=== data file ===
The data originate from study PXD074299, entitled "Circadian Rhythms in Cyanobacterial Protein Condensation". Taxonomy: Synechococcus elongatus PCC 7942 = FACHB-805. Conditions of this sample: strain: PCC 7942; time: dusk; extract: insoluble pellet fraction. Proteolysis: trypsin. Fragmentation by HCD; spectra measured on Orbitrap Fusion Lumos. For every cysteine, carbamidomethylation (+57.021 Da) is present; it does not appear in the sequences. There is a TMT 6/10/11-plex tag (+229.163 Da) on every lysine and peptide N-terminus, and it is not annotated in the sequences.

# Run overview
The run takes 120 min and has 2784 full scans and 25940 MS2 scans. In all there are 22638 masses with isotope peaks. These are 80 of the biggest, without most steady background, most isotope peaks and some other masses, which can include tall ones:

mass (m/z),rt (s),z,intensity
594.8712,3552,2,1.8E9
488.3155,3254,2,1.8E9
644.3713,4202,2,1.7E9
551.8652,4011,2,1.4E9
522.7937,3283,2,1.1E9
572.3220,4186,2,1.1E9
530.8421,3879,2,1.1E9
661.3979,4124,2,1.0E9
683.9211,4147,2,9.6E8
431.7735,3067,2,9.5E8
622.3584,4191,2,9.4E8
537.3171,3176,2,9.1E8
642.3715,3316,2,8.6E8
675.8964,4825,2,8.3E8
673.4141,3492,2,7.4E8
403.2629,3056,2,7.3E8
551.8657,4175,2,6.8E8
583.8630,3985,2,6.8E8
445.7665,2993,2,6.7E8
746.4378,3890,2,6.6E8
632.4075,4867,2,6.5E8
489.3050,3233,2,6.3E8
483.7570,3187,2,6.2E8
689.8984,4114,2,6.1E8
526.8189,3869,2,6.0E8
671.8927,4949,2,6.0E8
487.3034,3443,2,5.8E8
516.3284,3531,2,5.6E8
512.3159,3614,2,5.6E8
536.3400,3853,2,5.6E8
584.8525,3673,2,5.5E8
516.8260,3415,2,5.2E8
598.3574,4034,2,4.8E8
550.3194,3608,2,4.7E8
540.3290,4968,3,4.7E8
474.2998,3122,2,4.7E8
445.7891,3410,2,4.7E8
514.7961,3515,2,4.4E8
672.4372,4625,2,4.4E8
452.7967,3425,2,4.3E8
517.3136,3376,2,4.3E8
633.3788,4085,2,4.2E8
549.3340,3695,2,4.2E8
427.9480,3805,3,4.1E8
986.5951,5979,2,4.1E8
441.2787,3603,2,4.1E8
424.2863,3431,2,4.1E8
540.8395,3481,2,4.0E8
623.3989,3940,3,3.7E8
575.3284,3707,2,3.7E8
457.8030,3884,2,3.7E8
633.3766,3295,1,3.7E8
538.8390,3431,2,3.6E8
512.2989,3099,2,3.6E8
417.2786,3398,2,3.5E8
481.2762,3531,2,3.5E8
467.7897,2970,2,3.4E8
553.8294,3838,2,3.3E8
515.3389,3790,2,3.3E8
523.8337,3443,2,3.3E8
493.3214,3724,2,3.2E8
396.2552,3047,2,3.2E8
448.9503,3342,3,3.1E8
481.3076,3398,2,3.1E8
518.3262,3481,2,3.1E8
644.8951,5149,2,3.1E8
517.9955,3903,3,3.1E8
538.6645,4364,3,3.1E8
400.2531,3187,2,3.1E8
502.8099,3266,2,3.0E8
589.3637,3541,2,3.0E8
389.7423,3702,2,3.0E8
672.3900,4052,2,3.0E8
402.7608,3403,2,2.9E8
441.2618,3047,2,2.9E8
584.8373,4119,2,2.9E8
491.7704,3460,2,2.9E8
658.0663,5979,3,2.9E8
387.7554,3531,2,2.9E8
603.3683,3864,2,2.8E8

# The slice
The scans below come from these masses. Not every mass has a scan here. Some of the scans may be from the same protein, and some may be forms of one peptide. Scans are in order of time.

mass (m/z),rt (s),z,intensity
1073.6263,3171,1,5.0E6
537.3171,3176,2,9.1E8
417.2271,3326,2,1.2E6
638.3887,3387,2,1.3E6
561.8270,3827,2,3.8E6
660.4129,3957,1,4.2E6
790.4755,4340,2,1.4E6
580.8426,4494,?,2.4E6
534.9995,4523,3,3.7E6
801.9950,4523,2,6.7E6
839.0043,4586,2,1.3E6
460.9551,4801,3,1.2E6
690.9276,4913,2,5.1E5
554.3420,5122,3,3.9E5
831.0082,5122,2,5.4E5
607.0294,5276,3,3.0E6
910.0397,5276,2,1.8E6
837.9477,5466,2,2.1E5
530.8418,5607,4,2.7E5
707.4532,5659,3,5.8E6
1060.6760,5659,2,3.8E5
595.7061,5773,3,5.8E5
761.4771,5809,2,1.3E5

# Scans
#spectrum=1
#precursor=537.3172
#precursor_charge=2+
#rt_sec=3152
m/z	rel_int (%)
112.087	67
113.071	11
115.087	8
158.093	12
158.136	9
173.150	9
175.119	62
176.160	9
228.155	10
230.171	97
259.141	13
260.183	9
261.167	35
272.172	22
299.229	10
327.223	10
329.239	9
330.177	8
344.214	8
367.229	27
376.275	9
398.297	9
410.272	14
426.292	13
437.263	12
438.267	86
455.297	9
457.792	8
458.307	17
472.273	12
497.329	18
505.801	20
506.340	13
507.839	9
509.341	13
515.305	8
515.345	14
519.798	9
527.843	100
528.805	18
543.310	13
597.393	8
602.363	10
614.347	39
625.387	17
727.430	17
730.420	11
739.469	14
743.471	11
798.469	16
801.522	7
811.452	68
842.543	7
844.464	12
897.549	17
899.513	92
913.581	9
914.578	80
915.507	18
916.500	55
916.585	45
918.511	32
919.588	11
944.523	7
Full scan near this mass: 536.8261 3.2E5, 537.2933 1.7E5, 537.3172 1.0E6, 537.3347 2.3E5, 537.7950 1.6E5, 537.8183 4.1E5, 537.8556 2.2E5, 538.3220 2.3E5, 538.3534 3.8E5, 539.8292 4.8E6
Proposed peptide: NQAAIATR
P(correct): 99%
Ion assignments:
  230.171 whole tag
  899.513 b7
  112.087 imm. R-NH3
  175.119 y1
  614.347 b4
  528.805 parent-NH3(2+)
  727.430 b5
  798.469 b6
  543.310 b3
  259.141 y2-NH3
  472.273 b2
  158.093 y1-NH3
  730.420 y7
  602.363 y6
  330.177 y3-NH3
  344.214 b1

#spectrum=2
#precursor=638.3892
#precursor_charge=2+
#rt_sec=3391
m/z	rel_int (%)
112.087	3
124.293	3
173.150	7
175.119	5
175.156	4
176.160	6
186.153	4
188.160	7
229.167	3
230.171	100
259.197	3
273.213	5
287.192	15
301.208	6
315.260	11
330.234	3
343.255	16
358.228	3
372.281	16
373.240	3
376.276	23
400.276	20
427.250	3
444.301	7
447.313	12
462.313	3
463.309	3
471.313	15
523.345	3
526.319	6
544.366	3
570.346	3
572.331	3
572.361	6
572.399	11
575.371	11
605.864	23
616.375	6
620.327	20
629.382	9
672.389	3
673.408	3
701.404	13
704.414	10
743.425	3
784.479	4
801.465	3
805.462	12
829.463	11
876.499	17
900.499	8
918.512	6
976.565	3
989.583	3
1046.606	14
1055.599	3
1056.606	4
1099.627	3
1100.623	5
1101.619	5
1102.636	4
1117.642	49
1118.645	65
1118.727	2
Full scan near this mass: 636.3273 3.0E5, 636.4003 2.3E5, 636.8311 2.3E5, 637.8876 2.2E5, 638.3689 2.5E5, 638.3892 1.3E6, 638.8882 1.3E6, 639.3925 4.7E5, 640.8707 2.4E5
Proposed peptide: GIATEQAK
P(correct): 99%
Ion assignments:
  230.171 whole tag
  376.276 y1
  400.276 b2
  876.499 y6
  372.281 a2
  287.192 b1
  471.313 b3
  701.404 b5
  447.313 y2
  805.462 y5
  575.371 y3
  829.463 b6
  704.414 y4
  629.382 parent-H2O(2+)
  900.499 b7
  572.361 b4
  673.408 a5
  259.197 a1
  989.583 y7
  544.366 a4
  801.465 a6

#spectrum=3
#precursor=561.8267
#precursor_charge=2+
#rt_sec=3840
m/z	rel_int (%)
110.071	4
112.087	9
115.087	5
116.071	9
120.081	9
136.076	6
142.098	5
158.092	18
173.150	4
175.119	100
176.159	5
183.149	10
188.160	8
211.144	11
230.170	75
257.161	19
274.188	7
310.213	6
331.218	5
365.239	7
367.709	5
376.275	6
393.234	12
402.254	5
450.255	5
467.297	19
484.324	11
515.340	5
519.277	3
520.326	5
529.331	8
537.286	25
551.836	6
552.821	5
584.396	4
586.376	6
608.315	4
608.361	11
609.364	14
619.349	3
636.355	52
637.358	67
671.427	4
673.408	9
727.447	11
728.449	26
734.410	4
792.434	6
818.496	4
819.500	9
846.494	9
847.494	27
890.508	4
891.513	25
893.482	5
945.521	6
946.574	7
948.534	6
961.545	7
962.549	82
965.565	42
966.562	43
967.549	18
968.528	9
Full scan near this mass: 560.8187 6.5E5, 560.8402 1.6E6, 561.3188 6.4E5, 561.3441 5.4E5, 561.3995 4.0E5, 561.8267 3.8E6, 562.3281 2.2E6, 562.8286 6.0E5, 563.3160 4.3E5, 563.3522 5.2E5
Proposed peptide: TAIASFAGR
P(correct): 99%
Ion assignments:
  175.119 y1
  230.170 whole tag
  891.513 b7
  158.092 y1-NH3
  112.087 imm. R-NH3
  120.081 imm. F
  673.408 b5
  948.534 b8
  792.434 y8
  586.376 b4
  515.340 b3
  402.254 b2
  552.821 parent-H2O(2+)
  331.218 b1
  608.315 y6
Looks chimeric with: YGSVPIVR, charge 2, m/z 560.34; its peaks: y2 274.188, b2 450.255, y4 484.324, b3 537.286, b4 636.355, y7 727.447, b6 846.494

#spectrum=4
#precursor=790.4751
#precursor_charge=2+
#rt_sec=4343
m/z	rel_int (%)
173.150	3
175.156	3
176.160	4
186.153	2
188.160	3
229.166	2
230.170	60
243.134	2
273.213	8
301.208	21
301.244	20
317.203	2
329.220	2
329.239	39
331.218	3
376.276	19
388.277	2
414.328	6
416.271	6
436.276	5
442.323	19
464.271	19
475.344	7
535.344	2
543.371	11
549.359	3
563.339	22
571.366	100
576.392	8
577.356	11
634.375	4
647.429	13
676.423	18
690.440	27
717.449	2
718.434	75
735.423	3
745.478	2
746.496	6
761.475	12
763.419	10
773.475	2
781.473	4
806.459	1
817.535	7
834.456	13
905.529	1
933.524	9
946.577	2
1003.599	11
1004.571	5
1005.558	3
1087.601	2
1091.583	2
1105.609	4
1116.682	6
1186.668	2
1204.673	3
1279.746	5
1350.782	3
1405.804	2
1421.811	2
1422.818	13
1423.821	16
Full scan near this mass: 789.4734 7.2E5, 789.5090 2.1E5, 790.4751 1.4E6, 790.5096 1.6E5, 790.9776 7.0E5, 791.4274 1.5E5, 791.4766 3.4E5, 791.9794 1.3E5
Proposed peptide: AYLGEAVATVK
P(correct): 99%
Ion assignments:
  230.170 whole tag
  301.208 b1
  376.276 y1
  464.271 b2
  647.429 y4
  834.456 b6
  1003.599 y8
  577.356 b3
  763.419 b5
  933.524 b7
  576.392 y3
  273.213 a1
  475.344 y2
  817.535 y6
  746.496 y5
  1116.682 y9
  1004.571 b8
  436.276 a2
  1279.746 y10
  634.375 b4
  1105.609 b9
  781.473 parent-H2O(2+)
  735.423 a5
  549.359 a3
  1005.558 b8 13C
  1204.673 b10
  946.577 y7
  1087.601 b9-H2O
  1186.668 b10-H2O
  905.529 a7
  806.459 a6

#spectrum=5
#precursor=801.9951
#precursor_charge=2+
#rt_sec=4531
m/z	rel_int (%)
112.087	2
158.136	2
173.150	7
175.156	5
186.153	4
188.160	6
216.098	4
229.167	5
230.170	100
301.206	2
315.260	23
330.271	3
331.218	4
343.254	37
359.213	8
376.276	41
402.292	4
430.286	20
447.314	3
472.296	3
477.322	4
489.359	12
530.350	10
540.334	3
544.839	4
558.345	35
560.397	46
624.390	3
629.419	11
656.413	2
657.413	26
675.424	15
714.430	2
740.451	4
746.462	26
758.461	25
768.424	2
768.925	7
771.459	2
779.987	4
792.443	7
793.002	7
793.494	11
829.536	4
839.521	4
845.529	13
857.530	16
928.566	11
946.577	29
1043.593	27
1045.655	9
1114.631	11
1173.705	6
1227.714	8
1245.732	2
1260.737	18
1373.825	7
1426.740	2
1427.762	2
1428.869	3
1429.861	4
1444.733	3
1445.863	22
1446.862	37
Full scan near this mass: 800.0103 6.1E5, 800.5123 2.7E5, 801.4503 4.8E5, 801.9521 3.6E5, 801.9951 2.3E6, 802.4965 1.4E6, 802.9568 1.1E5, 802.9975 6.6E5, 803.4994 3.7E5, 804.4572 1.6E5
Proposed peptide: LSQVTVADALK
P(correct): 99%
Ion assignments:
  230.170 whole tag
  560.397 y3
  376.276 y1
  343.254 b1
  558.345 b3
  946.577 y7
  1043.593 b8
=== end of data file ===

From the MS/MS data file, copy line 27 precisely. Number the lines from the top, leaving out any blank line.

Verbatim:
483.7570,3187,2,6.2E8